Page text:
Cryptocurrency 

Banks should take responsibility for customer gambles

Simon Read

Simon Read

One of the interesting aspects of the Lloyds Bank ban on customers using their credit cards to buy bitcoin this month has been the reaction.

While some applauded the move, many felt Lloyds' action was just another symptom of a growing nanny-state. In short, people should make their own mistakes.

My view is simply this: you should not borrow to gamble. Is buying bitcoin a gamble? I cannot see how it is anything but. Fans of crypto-currencies are quick to praise its potential, but it is the blockchain technology than underpins it that has the potential. Crypto-currencies themselves simply appear to be unregulated investments set up by shadowy figures.

For example, no-one knows who Satoshi Nakamoto – the supposed creator of bitcoin – is, or if he even exists.

But the whole controversy raised the question of responsibility when it comes to people’s money. Should Lloyds Bank be responsible for protecting consumers? Why should it not be? The financial adviser industry has long been blamed for clients’ financial cock-ups. And that is right. When a person turns to someone else for professional help, they should be able to rely on that help.

By the same token financial advisers must be happy to accept responsibility for what happens when clients follow their advice. Fact finds are a great way to establish a client’s attitude to risk and ensure that whatever advice eventually offered is appropriate.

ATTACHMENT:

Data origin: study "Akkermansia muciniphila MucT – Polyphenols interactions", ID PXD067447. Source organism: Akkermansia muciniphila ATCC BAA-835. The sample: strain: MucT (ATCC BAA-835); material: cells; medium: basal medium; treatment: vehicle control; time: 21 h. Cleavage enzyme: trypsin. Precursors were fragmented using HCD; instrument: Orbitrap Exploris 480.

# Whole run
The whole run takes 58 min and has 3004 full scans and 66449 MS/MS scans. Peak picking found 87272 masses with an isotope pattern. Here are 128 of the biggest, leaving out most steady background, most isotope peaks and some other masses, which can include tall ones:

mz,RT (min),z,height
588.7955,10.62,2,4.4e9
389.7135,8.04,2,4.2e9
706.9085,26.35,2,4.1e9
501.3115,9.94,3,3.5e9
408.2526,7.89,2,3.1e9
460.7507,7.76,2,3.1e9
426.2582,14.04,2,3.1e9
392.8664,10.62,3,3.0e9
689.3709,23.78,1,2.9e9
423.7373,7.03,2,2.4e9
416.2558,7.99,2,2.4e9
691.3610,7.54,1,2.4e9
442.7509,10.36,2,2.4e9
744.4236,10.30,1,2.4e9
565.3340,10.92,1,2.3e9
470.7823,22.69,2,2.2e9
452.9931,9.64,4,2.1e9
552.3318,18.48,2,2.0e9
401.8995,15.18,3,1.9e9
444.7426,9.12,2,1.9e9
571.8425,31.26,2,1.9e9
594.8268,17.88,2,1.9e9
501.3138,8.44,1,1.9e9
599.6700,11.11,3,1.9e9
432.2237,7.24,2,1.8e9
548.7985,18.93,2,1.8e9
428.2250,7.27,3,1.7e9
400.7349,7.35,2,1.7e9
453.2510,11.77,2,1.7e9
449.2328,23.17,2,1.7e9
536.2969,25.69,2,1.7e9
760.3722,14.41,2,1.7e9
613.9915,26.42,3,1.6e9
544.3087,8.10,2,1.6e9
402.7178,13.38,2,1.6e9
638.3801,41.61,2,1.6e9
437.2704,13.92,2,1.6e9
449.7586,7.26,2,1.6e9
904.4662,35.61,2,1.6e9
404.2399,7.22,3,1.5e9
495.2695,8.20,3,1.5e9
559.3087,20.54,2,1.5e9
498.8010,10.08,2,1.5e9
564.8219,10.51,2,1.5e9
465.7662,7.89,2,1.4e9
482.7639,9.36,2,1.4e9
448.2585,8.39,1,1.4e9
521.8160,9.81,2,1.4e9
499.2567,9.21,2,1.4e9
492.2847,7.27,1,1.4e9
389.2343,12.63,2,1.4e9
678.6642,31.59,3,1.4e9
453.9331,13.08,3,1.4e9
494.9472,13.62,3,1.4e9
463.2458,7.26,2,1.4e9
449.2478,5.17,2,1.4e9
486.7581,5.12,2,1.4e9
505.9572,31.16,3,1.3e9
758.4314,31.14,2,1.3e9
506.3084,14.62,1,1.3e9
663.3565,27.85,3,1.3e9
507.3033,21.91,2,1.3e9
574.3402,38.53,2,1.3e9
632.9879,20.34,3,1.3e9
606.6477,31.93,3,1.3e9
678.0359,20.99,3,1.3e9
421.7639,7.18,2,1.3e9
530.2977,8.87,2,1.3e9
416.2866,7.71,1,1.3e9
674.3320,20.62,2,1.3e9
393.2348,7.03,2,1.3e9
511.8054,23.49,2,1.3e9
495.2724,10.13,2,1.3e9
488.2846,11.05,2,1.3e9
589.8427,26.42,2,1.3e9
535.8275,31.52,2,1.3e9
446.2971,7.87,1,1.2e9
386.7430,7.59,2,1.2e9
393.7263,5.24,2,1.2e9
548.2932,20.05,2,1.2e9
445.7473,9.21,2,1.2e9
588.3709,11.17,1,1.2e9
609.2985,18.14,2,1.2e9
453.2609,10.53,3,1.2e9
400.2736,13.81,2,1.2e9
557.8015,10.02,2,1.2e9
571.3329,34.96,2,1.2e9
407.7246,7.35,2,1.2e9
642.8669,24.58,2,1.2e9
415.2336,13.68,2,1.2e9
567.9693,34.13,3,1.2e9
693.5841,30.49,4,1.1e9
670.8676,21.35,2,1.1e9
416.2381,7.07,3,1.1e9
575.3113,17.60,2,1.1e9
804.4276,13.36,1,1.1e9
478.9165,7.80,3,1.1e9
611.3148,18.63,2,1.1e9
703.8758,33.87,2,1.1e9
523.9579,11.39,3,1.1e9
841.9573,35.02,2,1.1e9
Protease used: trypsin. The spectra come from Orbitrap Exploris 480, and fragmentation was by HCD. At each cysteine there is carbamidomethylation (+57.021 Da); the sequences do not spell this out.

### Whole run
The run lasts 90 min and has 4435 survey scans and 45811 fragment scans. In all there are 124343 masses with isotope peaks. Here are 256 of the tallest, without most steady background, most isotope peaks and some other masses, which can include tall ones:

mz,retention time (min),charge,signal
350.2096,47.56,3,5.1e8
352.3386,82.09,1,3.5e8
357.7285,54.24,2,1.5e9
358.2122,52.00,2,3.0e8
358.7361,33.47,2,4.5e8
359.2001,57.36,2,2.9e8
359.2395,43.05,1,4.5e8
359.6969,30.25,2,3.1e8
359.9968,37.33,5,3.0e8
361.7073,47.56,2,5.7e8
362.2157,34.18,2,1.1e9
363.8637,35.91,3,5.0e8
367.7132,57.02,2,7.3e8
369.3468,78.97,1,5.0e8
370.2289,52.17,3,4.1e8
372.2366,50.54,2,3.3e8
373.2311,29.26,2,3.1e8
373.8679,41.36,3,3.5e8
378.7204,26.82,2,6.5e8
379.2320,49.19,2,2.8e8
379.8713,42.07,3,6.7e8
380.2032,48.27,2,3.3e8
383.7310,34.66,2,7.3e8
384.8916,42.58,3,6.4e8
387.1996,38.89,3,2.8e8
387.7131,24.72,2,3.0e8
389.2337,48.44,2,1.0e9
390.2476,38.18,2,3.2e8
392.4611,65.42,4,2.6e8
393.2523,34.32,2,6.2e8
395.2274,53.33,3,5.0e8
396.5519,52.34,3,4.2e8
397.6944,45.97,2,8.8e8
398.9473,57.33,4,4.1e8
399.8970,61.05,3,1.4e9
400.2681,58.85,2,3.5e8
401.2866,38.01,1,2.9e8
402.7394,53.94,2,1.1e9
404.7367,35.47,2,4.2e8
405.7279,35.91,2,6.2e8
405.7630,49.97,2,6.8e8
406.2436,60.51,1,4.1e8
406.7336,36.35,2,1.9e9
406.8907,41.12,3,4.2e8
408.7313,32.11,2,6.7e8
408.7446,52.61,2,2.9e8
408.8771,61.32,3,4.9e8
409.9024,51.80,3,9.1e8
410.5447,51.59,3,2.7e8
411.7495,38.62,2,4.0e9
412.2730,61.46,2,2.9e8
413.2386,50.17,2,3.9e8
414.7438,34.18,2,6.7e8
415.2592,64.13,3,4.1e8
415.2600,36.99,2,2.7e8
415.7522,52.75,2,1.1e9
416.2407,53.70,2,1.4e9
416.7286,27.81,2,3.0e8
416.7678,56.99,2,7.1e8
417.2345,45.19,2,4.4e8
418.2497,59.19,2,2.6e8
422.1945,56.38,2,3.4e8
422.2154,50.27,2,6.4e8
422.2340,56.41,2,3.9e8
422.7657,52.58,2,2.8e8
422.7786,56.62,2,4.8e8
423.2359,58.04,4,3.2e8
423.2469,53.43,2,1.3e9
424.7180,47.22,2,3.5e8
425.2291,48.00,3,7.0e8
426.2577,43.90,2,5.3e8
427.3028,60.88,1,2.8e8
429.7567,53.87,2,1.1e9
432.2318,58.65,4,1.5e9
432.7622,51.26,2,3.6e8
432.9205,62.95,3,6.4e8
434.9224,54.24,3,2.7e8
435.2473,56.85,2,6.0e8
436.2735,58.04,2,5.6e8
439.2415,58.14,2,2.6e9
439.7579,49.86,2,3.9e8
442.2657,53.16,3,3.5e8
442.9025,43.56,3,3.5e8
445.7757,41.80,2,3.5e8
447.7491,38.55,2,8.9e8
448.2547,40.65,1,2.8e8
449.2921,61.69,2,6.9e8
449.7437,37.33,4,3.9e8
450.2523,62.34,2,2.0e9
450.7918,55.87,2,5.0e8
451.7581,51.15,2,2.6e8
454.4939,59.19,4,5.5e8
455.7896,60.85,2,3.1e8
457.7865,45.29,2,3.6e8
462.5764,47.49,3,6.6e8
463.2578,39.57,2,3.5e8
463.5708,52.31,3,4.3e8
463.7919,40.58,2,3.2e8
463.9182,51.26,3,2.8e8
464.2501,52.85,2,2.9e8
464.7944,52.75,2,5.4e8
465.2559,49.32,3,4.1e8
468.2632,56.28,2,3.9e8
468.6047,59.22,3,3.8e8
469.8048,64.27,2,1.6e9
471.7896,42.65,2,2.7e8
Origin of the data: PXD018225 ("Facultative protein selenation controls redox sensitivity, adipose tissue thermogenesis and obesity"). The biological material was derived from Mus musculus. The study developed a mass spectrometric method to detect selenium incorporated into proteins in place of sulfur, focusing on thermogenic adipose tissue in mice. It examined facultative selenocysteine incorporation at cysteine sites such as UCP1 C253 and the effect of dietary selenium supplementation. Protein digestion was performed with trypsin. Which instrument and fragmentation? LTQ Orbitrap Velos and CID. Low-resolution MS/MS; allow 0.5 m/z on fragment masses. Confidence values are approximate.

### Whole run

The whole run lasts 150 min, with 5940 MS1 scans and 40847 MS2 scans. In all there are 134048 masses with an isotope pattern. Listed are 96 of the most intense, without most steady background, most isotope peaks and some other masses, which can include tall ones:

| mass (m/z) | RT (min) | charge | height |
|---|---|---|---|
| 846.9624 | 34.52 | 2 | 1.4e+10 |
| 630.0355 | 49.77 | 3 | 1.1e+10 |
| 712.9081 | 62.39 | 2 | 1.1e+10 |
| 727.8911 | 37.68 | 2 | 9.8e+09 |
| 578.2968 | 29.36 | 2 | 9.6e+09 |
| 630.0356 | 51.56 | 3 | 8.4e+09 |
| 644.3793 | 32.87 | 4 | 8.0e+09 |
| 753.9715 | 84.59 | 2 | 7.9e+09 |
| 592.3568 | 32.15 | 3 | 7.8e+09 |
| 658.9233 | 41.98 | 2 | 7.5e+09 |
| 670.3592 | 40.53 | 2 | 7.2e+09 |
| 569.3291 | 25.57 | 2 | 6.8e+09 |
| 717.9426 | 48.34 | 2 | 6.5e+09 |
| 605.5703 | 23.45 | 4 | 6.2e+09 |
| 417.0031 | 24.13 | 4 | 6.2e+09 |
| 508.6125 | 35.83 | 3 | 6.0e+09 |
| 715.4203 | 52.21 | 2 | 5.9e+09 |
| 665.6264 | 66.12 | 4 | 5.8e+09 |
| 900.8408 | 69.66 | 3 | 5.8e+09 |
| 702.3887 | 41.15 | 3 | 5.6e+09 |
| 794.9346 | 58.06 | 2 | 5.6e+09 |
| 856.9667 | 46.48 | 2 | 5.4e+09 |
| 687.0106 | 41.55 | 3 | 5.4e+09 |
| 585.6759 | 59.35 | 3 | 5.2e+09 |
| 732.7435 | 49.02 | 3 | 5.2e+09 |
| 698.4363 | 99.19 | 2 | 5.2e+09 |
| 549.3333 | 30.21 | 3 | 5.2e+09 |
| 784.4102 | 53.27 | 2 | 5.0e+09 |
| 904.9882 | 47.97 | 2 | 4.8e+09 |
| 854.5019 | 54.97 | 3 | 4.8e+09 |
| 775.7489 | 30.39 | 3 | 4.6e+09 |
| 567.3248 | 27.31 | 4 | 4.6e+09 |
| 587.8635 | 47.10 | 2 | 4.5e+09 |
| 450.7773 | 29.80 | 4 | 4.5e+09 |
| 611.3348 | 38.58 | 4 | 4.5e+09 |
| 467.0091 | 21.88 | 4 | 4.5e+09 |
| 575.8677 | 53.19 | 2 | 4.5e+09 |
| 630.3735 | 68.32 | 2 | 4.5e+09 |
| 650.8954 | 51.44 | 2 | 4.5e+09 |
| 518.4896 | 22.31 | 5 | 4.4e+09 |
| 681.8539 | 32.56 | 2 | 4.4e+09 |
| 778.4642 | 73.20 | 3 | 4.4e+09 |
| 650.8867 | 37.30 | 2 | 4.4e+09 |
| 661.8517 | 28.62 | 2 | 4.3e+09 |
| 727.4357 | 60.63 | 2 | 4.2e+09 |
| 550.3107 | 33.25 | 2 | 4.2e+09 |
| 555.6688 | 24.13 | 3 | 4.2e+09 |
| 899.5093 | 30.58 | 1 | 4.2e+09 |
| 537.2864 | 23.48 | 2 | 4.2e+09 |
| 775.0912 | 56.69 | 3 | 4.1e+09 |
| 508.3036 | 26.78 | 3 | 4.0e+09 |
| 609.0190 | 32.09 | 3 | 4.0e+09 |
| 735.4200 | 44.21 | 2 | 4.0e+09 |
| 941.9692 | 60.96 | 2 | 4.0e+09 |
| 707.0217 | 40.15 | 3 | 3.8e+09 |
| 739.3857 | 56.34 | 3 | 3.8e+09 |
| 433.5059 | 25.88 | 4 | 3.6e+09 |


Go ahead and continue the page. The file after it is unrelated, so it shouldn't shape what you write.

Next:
These days, of course, there is a whole regulated process to ensure the advice given is right. Advisers cannot offer a client a cup of tea without filling in a form in triplicate reporting the fact.

I can imagine the extra work required to ensure advisers applied for the right permissions ahead of Mifid II coming into force last month. But beyond the pain of the red tape, everyone must agree that it is right that advisers account properly for their advice. All the mis-selling scandals of the past couple of decades have been linked to dodgy advice, so having the paper or email trail is essential to show advisers have acted honestly and honourably.

Apart from anything else, it helps to ensure that potential clients have some confidence in an adviser’s honesty and integrity.

Back to those mis-selling scandals. The biggest historic mis-selling scandal to hit the UK financial services industry was the wide-scale flogging of useless and expensive payment protection insurance policies. The compensation bill for that is still rising, but is about the £40bn mark. 

Banks  were responsible for that, but do you know which bank has had to pay out the most compensation to customers who were mis-sold PPI? The answer is Lloyds Bank. It has so far had to stump up more than £18bn to people who were misled and who ended up paying a packet for the dodgy insurance that most of them would never have been able to claim against.

Comments